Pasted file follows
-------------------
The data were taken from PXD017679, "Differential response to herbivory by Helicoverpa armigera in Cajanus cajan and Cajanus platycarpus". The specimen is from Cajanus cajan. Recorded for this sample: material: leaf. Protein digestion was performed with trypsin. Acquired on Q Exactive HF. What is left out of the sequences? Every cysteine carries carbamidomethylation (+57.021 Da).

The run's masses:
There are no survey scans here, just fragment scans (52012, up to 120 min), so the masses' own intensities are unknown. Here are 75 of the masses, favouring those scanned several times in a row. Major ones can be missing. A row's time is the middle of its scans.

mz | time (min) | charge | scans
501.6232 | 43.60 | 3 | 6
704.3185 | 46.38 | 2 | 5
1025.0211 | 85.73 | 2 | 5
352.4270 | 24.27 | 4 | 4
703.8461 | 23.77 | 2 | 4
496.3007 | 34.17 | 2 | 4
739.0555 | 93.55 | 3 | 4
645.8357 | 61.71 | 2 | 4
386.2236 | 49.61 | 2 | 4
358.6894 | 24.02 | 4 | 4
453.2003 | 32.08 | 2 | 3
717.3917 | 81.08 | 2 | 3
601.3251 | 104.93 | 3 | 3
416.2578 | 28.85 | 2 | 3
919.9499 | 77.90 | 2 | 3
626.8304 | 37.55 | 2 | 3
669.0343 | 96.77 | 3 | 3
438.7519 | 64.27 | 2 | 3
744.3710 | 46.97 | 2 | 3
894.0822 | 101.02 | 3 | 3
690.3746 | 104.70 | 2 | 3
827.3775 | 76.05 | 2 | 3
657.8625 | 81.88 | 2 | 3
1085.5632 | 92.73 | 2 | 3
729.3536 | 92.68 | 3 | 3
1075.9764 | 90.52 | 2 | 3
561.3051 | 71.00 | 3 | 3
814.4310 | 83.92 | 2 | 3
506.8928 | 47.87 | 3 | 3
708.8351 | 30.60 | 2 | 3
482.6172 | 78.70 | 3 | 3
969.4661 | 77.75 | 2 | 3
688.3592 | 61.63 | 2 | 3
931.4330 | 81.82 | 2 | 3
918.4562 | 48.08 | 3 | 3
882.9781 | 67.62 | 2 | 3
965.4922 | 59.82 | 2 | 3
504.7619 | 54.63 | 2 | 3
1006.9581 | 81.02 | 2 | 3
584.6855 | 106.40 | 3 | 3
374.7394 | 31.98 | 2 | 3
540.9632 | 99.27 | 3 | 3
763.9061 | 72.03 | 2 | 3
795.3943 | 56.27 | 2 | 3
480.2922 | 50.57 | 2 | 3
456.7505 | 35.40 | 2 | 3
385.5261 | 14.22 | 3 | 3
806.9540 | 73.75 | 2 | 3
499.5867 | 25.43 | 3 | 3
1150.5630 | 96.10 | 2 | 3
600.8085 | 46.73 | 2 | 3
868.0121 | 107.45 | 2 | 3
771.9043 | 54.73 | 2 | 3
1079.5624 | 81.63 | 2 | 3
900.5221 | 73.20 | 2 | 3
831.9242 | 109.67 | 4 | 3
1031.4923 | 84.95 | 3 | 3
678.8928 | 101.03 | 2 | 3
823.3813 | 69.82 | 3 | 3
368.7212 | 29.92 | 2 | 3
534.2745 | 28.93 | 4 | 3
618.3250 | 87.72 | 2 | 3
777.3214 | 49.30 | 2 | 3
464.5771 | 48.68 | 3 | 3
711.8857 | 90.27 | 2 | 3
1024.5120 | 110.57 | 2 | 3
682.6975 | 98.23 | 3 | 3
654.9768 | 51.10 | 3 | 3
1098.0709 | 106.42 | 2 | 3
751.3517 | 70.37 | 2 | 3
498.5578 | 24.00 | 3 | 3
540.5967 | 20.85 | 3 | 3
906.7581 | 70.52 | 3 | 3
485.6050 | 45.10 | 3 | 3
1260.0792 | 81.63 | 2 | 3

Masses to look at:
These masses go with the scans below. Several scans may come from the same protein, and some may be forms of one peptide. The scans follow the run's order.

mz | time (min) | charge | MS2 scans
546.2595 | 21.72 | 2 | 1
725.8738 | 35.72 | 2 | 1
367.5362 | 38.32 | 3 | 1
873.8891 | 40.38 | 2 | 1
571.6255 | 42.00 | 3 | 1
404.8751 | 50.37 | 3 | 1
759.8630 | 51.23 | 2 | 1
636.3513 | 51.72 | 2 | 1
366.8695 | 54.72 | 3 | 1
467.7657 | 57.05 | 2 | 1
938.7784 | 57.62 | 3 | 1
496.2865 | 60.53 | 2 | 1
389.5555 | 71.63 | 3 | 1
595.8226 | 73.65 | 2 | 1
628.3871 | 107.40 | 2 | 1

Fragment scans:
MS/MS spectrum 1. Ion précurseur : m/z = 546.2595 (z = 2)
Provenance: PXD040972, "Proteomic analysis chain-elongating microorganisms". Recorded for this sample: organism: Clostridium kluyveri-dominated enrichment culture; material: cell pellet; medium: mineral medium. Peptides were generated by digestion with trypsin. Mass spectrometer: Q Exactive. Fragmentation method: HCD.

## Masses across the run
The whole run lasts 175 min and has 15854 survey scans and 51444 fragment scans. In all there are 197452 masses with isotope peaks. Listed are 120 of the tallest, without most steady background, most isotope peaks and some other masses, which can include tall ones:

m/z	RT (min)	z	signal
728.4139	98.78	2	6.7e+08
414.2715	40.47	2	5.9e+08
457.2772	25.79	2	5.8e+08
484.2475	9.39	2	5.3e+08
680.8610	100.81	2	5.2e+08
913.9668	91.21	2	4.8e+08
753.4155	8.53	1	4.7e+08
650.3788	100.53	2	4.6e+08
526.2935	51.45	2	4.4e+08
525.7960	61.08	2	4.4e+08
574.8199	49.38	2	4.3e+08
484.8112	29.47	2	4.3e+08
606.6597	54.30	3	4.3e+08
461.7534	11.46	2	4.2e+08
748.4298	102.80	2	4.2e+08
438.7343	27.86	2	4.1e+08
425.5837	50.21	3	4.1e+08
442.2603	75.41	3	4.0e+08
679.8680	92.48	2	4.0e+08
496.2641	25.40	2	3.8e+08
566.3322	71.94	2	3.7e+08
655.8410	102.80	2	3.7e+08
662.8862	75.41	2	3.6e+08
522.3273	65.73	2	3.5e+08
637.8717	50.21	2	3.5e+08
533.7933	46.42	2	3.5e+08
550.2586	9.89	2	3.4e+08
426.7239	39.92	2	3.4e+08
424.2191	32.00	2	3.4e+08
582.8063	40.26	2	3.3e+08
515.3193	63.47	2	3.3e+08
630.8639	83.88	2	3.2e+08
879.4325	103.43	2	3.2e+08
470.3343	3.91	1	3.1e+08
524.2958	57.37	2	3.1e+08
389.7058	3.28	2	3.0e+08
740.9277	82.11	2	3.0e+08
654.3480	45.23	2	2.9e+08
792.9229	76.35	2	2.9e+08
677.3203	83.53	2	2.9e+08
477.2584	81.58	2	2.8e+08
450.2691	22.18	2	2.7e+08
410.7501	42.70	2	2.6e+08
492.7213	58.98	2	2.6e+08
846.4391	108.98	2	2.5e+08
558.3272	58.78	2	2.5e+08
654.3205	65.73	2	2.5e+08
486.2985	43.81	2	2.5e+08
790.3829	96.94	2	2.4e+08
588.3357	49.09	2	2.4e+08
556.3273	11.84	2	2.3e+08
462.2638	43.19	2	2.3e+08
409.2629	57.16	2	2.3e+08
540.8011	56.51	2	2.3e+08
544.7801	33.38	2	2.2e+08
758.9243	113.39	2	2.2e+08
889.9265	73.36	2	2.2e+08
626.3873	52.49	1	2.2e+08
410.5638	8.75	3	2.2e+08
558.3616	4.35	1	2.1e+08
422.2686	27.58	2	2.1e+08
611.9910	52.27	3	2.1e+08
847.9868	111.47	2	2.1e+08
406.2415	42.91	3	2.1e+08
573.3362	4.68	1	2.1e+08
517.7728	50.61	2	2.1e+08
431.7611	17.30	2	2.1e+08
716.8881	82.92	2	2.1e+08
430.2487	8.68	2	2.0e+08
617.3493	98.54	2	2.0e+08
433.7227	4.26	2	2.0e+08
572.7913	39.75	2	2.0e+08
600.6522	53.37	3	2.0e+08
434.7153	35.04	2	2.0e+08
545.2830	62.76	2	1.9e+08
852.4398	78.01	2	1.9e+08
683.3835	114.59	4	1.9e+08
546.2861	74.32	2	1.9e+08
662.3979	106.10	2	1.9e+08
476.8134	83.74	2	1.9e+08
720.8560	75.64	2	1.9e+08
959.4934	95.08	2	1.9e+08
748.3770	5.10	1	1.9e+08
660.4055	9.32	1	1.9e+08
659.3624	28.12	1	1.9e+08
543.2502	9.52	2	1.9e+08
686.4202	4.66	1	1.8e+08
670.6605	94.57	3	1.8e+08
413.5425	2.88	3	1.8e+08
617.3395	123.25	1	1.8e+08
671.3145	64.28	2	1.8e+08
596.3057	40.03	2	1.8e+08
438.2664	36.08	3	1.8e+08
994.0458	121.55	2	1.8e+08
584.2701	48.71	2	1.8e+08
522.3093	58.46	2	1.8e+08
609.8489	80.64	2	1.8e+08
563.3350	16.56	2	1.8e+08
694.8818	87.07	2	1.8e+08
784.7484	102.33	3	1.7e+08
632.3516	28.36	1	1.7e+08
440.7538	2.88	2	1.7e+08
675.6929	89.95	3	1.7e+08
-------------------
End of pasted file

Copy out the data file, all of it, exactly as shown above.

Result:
The data were taken from PXD017679, "Differential response to herbivory by Helicoverpa armigera in Cajanus cajan and Cajanus platycarpus". The specimen is from Cajanus cajan. Recorded for this sample: material: leaf. Protein digestion was performed with trypsin. Acquired on Q Exactive HF. What is left out of the sequences? Every cysteine carries carbamidomethylation (+57.021 Da).

The run's masses:
There are no survey scans here, just fragment scans (52012, up to 120 min), so the masses' own intensities are unknown. Here are 75 of the masses, favouring those scanned several times in a row. Major ones can be missing. A row's time is the middle of its scans.

mz | time (min) | charge | scans
501.6232 | 43.60 | 3 | 6
704.3185 | 46.38 | 2 | 5
1025.0211 | 85.73 | 2 | 5
352.4270 | 24.27 | 4 | 4
703.8461 | 23.77 | 2 | 4
496.3007 | 34.17 | 2 | 4
739.0555 | 93.55 | 3 | 4
645.8357 | 61.71 | 2 | 4
386.2236 | 49.61 | 2 | 4
358.6894 | 24.02 | 4 | 4
453.2003 | 32.08 | 2 | 3
717.3917 | 81.08 | 2 | 3
601.3251 | 104.93 | 3 | 3
416.2578 | 28.85 | 2 | 3
919.9499 | 77.90 | 2 | 3
626.8304 | 37.55 | 2 | 3
669.0343 | 96.77 | 3 | 3
438.7519 | 64.27 | 2 | 3
744.3710 | 46.97 | 2 | 3
894.0822 | 101.02 | 3 | 3
690.3746 | 104.70 | 2 | 3
827.3775 | 76.05 | 2 | 3
657.8625 | 81.88 | 2 | 3
1085.5632 | 92.73 | 2 | 3
729.3536 | 92.68 | 3 | 3
1075.9764 | 90.52 | 2 | 3
561.3051 | 71.00 | 3 | 3
814.4310 | 83.92 | 2 | 3
506.8928 | 47.87 | 3 | 3
708.8351 | 30.60 | 2 | 3
482.6172 | 78.70 | 3 | 3
969.4661 | 77.75 | 2 | 3
688.3592 | 61.63 | 2 | 3
931.4330 | 81.82 | 2 | 3
918.4562 | 48.08 | 3 | 3
882.9781 | 67.62 | 2 | 3
965.4922 | 59.82 | 2 | 3
504.7619 | 54.63 | 2 | 3
1006.9581 | 81.02 | 2 | 3
584.6855 | 106.40 | 3 | 3
374.7394 | 31.98 | 2 | 3
540.9632 | 99.27 | 3 | 3
763.9061 | 72.03 | 2 | 3
795.3943 | 56.27 | 2 | 3
480.2922 | 50.57 | 2 | 3
456.7505 | 35.40 | 2 | 3
385.5261 | 14.22 | 3 | 3
806.9540 | 73.75 | 2 | 3
499.5867 | 25.43 | 3 | 3
1150.5630 | 96.10 | 2 | 3
600.8085 | 46.73 | 2 | 3
868.0121 | 107.45 | 2 | 3
771.9043 | 54.73 | 2 | 3
1079.5624 | 81.63 | 2 | 3
900.5221 | 73.20 | 2 | 3
831.9242 | 109.67 | 4 | 3
1031.4923 | 84.95 | 3 | 3
678.8928 | 101.03 | 2 | 3
823.3813 | 69.82 | 3 | 3
368.7212 | 29.92 | 2 | 3
534.2745 | 28.93 | 4 | 3
618.3250 | 87.72 | 2 | 3
777.3214 | 49.30 | 2 | 3
464.5771 | 48.68 | 3 | 3
711.8857 | 90.27 | 2 | 3
1024.5120 | 110.57 | 2 | 3
682.6975 | 98.23 | 3 | 3
654.9768 | 51.10 | 3 | 3
1098.0709 | 106.42 | 2 | 3
751.3517 | 70.37 | 2 | 3
498.5578 | 24.00 | 3 | 3
540.5967 | 20.85 | 3 | 3
906.7581 | 70.52 | 3 | 3
485.6050 | 45.10 | 3 | 3
1260.0792 | 81.63 | 2 | 3

Masses to look at:
These masses go with the scans below. Several scans may come from the same protein, and some may be forms of one peptide. The scans follow the run's order.

mz | time (min) | charge | MS2 scans
546.2595 | 21.72 | 2 | 1
725.8738 | 35.72 | 2 | 1
367.5362 | 38.32 | 3 | 1
873.8891 | 40.38 | 2 | 1
571.6255 | 42.00 | 3 | 1
404.8751 | 50.37 | 3 | 1
759.8630 | 51.23 | 2 | 1
636.3513 | 51.72 | 2 | 1
366.8695 | 54.72 | 3 | 1
467.7657 | 57.05 | 2 | 1
938.7784 | 57.62 | 3 | 1
496.2865 | 60.53 | 2 | 1
389.5555 | 71.63 | 3 | 1
595.8226 | 73.65 | 2 | 1
628.3871 | 107.40 | 2 | 1

Fragment scans:
MS/MS spectrum 1. Ion précurseur : m/z = 546.2595 (z = 2)
Provenance: PXD040972, "Proteomic analysis chain-elongating microorganisms". Recorded for this sample: organism: Clostridium kluyveri-dominated enrichment culture; material: cell pellet; medium: mineral medium. Peptides were generated by digestion with trypsin. Mass spectrometer: Q Exactive. Fragmentation method: HCD.

## Masses across the run
The whole run lasts 175 min and has 15854 survey scans and 51444 fragment scans. In all there are 197452 masses with isotope peaks. Listed are 120 of the tallest, without most steady background, most isotope peaks and some other masses, which can include tall ones:

m/z	RT (min)	z	signal
728.4139	98.78	2	6.7e+08
414.2715	40.47	2	5.9e+08
457.2772	25.79	2	5.8e+08
484.2475	9.39	2	5.3e+08
680.8610	100.81	2	5.2e+08
913.9668	91.21	2	4.8e+08
753.4155	8.53	1	4.7e+08
650.3788	100.53	2	4.6e+08
526.2935	51.45	2	4.4e+08
525.7960	61.08	2	4.4e+08
574.8199	49.38	2	4.3e+08
484.8112	29.47	2	4.3e+08
606.6597	54.30	3	4.3e+08
461.7534	11.46	2	4.2e+08
748.4298	102.80	2	4.2e+08
438.7343	27.86	2	4.1e+08
425.5837	50.21	3	4.1e+08
442.2603	75.41	3	4.0e+08
679.8680	92.48	2	4.0e+08
496.2641	25.40	2	3.8e+08
566.3322	71.94	2	3.7e+08
655.8410	102.80	2	3.7e+08
662.8862	75.41	2	3.6e+08
522.3273	65.73	2	3.5e+08
637.8717	50.21	2	3.5e+08
533.7933	46.42	2	3.5e+08
550.2586	9.89	2	3.4e+08
426.7239	39.92	2	3.4e+08
424.2191	32.00	2	3.4e+08
582.8063	40.26	2	3.3e+08
515.3193	63.47	2	3.3e+08
630.8639	83.88	2	3.2e+08
879.4325	103.43	2	3.2e+08
470.3343	3.91	1	3.1e+08
524.2958	57.37	2	3.1e+08
389.7058	3.28	2	3.0e+08
740.9277	82.11	2	3.0e+08
654.3480	45.23	2	2.9e+08
792.9229	76.35	2	2.9e+08
677.3203	83.53	2	2.9e+08
477.2584	81.58	2	2.8e+08
450.2691	22.18	2	2.7e+08
410.7501	42.70	2	2.6e+08
492.7213	58.98	2	2.6e+08
846.4391	108.98	2	2.5e+08
558.3272	58.78	2	2.5e+08
654.3205	65.73	2	2.5e+08
486.2985	43.81	2	2.5e+08
790.3829	96.94	2	2.4e+08
588.3357	49.09	2	2.4e+08
556.3273	11.84	2	2.3e+08
462.2638	43.19	2	2.3e+08
409.2629	57.16	2	2.3e+08
540.8011	56.51	2	2.3e+08
544.7801	33.38	2	2.2e+08
758.9243	113.39	2	2.2e+08
889.9265	73.36	2	2.2e+08
626.3873	52.49	1	2.2e+08
410.5638	8.75	3	2.2e+08
558.3616	4.35	1	2.1e+08
422.2686	27.58	2	2.1e+08
611.9910	52.27	3	2.1e+08
847.9868	111.47	2	2.1e+08
406.2415	42.91	3	2.1e+08
573.3362	4.68	1	2.1e+08
517.7728	50.61	2	2.1e+08
431.7611	17.30	2	2.1e+08
716.8881	82.92	2	2.1e+08
430.2487	8.68	2	2.0e+08
617.3493	98.54	2	2.0e+08
433.7227	4.26	2	2.0e+08
572.7913	39.75	2	2.0e+08
600.6522	53.37	3	2.0e+08
434.7153	35.04	2	2.0e+08
545.2830	62.76	2	1.9e+08
852.4398	78.01	2	1.9e+08
683.3835	114.59	4	1.9e+08
546.2861	74.32	2	1.9e+08
662.3979	106.10	2	1.9e+08
476.8134	83.74	2	1.9e+08
720.8560	75.64	2	1.9e+08
959.4934	95.08	2	1.9e+08
748.3770	5.10	1	1.9e+08
660.4055	9.32	1	1.9e+08
659.3624	28.12	1	1.9e+08
543.2502	9.52	2	1.9e+08
686.4202	4.66	1	1.8e+08
670.6605	94.57	3	1.8e+08
413.5425	2.88	3	1.8e+08
617.3395	123.25	1	1.8e+08
671.3145	64.28	2	1.8e+08
596.3057	40.03	2	1.8e+08
438.2664	36.08	3	1.8e+08
994.0458	121.55	2	1.8e+08
584.2701	48.71	2	1.8e+08
522.3093	58.46	2	1.8e+08
609.8489	80.64	2	1.8e+08
563.3350	16.56	2	1.8e+08
694.8818	87.07	2	1.8e+08
784.7484	102.33	3	1.7e+08
632.3516	28.36	1	1.7e+08
440.7538	2.88	2	1.7e+08
675.6929	89.95	3	1.7e+08